Discrimination found in gender critical belief case
27 July 2022
Last year we reported on the case of Maya Forstater. She had brought a claim against CGD Europe, the Center for Global Development, and its President, Masood Ahmed (the Respondents) for discrimination because of her philosophical beliefs about sex and gender, after they did not offer her full employment or renew her Visiting Fellowship. She felt that this was because there had been complaints about comments made by her, particularly on Twitter, in which she expressed her beliefs. As a preliminary matter, the Employment Appeal Tribunal had found that Ms Forstater’s belief, which was described in shorthand terms as a “gender critical belief”, is protected as a philosophical belief under the Equality Act 2010.
The case was sent back to the Employment Tribunal for it to determine whether or not Ms Forstater had been discriminated against and victimised based on her belief. The 81 page judgment of the Employment Tribunal was released on 6 July 2022 and the Tribunal found in Ms Forstater’s favour in relation to some of her claims. Employers will be interested to understand the reasoning behind the Tribunal’s decision, and we have broken this down for you.
What was the gender critical belief held?
A good example of Ms Forstater’s beliefs arose from a tweet she sent in response to someone who had asserted that anyone who identifies as a woman should be counted as one. Ms Forstater replied:
“Yes, people should of course be able to define their identity anyway they like but other people are not compelled to accept it as relating to any material reality. It is not possible to identify into the sex: woman but you can identity [sic] your gender as woman (or whatever) …”
What was the Respondents’ case?
They said that the way in which Ms Forstater had presented her views on Twitter was unacceptable. They referred to her using exclusionary and inflammatory language. This was the reason for them deciding not to offer her employment or renew her Visiting Fellowship as opposed to it being because of the views themselves.
Which claims succeeded?
The Employment Tribunal decided that the following of Ms Forstater’s complaints were well-founded:
- Direct discrimination because of belief by a decision not to offer her a contract of employment.
- Direct discrimination because of belief by a decision not to renew her Visiting Fellowship.
- Victimisation by the removal of her profile from the first Respondent’s website.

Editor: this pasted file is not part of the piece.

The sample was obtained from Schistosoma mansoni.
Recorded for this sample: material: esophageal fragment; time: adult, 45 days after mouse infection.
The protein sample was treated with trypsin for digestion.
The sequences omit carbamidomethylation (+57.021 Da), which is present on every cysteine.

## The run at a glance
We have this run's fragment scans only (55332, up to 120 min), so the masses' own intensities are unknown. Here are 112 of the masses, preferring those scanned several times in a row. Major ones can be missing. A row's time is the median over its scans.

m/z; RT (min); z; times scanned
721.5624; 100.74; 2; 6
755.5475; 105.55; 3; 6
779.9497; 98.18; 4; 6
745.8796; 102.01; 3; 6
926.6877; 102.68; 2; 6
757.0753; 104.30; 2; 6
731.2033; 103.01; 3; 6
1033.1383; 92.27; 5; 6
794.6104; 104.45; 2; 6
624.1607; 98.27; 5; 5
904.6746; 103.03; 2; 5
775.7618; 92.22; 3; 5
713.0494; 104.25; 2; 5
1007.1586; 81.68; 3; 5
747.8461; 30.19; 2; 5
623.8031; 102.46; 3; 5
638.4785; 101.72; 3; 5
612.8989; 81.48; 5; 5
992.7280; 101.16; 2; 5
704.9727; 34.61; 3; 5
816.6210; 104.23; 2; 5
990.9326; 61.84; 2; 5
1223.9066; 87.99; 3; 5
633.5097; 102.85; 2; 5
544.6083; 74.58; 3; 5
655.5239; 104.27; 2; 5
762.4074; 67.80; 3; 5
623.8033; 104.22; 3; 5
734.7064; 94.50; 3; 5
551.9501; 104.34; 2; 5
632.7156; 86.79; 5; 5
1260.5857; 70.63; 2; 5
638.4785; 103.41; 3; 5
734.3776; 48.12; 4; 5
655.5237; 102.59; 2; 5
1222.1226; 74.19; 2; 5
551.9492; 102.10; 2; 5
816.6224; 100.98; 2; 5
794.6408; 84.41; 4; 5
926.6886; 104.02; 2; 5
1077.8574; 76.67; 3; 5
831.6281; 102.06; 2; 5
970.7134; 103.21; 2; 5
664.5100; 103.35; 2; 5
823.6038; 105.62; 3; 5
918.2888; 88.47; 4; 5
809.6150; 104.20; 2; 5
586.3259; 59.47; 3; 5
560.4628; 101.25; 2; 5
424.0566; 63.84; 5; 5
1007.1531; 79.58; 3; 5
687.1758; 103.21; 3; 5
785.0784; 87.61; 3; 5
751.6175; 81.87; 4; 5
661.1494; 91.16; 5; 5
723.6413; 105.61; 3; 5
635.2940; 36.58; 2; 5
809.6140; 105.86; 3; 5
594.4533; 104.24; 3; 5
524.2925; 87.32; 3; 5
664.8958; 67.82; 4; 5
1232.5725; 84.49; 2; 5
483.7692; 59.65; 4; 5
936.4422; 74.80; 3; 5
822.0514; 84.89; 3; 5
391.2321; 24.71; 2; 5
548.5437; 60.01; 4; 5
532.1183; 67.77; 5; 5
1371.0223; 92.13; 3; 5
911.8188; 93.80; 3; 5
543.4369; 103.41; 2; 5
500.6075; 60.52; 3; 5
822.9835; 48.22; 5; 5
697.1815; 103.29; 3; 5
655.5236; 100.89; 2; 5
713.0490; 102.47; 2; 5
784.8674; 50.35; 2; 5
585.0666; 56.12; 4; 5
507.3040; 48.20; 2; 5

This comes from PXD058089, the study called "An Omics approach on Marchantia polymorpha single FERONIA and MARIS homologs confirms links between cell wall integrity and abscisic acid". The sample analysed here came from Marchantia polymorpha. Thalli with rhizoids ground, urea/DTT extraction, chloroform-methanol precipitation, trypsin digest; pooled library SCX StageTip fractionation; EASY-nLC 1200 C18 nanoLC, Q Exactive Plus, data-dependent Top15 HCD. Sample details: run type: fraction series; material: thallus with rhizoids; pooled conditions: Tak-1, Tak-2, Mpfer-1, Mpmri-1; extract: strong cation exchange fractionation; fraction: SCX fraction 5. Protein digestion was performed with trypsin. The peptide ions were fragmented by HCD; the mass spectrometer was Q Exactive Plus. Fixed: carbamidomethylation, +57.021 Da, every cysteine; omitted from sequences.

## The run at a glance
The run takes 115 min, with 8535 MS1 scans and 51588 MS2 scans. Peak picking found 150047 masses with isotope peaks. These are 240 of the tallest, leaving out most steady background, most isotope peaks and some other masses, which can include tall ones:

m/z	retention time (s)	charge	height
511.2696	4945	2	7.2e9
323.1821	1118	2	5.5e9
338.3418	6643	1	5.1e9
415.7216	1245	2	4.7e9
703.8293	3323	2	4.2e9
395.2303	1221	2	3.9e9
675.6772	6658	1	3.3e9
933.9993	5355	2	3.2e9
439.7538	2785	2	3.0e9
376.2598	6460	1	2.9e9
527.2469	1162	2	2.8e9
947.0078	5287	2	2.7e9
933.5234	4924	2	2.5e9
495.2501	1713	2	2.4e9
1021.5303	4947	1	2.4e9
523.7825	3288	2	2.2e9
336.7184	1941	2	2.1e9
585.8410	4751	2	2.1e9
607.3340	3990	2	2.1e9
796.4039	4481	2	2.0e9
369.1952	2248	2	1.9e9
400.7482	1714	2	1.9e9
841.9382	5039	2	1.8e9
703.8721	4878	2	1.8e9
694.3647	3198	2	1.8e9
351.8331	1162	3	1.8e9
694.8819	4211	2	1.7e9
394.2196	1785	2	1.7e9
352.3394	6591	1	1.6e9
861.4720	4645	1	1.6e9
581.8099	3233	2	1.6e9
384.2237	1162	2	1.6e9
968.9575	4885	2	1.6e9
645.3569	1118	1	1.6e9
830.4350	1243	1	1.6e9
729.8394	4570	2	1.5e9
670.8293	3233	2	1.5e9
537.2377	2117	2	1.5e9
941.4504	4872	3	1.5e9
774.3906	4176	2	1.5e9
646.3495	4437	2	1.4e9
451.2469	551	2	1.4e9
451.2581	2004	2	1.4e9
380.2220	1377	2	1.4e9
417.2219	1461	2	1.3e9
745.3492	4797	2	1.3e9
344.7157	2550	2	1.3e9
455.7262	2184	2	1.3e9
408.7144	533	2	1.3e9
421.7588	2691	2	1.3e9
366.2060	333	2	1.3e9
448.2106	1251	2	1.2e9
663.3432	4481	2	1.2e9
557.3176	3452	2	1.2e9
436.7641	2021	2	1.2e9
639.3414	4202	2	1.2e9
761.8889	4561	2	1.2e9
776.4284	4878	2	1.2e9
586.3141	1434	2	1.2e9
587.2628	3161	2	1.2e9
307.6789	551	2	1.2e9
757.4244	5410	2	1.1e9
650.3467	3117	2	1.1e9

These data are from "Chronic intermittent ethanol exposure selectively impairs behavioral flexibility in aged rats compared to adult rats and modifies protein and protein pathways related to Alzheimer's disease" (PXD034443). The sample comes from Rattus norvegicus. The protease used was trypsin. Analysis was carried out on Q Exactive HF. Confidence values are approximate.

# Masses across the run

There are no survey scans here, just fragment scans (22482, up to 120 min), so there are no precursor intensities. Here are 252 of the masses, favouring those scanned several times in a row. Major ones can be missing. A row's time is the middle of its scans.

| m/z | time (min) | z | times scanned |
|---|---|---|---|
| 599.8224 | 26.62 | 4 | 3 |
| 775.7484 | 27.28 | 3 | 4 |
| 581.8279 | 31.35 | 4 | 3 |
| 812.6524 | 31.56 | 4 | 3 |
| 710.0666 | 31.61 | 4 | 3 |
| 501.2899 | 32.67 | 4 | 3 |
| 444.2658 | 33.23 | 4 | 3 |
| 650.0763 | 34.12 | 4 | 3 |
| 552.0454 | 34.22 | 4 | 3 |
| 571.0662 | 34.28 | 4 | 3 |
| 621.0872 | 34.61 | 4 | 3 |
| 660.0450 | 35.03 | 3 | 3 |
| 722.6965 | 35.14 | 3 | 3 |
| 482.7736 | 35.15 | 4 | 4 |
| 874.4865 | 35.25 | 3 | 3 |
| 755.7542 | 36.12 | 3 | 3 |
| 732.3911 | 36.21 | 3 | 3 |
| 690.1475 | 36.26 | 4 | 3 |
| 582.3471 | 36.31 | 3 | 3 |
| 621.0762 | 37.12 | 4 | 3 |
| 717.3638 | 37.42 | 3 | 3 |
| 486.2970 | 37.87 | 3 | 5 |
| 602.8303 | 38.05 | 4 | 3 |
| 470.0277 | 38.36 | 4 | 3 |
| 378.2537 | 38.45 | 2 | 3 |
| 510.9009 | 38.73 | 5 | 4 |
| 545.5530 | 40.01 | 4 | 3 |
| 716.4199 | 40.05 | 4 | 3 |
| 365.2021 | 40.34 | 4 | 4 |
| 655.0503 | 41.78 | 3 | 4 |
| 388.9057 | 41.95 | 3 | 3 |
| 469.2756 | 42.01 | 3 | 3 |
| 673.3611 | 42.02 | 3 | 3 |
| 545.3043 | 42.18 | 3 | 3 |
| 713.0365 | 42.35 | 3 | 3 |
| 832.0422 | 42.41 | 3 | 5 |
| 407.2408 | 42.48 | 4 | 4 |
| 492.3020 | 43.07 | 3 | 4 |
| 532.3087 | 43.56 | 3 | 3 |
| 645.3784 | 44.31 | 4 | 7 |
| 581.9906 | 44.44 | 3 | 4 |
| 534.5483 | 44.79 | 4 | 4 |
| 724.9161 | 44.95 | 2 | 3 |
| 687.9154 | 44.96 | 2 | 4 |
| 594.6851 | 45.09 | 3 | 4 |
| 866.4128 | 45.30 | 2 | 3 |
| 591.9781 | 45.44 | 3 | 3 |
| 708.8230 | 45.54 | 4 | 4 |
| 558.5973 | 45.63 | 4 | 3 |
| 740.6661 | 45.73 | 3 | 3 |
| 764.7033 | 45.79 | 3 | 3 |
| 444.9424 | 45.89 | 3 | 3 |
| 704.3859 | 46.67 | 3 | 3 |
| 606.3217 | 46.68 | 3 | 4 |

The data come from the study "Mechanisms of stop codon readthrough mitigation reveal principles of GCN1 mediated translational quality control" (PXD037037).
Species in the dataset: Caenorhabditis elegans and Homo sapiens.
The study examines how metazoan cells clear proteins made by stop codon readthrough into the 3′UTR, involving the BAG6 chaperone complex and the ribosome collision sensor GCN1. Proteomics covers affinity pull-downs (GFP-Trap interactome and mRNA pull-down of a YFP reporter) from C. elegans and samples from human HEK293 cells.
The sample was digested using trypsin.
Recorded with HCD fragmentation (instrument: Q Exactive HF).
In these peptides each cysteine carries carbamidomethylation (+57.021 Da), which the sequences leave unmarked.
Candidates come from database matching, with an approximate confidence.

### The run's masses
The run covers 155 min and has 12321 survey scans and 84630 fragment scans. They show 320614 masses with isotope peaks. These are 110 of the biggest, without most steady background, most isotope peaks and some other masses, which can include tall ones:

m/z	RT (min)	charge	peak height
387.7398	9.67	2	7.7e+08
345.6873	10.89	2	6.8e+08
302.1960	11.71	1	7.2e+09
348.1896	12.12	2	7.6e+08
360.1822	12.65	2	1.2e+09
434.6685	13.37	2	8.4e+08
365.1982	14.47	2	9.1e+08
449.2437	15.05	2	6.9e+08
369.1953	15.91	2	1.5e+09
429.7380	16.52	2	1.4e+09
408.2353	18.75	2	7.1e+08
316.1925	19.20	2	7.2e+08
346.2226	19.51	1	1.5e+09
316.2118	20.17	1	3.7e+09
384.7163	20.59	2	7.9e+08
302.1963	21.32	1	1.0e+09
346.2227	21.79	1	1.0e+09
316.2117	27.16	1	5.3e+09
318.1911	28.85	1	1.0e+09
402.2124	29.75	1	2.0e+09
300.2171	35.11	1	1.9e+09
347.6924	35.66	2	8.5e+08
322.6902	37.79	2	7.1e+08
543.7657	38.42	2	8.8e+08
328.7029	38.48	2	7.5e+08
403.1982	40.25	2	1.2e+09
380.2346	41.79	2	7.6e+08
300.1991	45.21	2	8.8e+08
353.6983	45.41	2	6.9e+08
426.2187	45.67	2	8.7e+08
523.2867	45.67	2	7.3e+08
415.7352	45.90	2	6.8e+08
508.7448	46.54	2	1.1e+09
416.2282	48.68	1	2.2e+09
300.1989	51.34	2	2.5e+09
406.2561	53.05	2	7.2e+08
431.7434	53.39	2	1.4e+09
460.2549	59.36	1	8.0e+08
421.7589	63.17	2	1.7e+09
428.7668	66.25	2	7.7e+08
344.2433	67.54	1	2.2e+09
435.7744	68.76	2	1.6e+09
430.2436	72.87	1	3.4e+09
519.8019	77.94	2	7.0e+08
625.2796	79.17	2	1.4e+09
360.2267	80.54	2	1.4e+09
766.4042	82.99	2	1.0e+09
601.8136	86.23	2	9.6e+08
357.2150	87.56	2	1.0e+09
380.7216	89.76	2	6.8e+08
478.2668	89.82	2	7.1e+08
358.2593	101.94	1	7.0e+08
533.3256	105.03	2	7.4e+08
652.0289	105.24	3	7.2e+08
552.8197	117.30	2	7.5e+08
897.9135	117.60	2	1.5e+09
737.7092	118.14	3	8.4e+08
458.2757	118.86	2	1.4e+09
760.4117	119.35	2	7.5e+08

Why did those claims succeed?
The Tribunal found that the views expressed by Ms Forstater were not fundamentally unreasonable even if some people were offended by them. It also found that the mocking of an opposing view is part of the common currency of debate and that while mockery might reach the level of being objectively unreasonable, this had not been the case here. Ms Forstater had acted within the boundaries of what was considered acceptable when engaging in public debate on issues of sex and gender and therefore, the way she had presented her views could not be separated from her beliefs. The decisions not to offer her a contract of employment and not to renew her Visiting Fellowship were acts of direct discrimination as they were taken because of the beliefs that she held.
On the victimisation claim, the Tribunal found that the first two Respondents had failed to provide an adequate explanation for the removal of Ms Forstater’s profile as a former Visiting Fellow from their website, which occurred after she had submitted her discrimination claim to the Employment Tribunal and an article had been published about her situation in the Sunday Times.
Ms Forstater’s employment status
The Tribunal’s decision involved a finding that Ms Forstater was at the relevant time ‘employed’ within the scope recognised under the Equality Act 2010. Her position was similar to being a ‘worker’ under other legislation and this case acts as a reminder that employees, employee shareholders and workers are all protected by the Act.
Remedies are to be determined at a future hearing.
What can employers learn from this?
It should be remembered that this is an Employment Tribunal decision, so is not binding on other Tribunals, and that Ms Forstater’s case succeeded based on the facts. However, the earlier decision of the Employment Appeal Tribunal that gender critical beliefs can amount to a philosophical belief is significant. A key lesson from this case is that employers must consider whether an employee’s views are within the remit of what would be considered to be worthy of respect in a democratic society, even if they might be offensive to some. If an employer wishes to take action against an employee for expressing these types of views then they need to be able to justify their reasons for doing so and separate them from the beliefs themselves, which for example, could be because the way in which they have expressed them goes beyond what is objectively reasonable. These sorts of issues can be very difficult for employers to deal with and we would recommend taking legal advice to help you make sound decisions.
If you are an employer facing a discrimination claim, then we can help. Please call us on 01243 836840 for a no obligation chat, or email us at [email protected].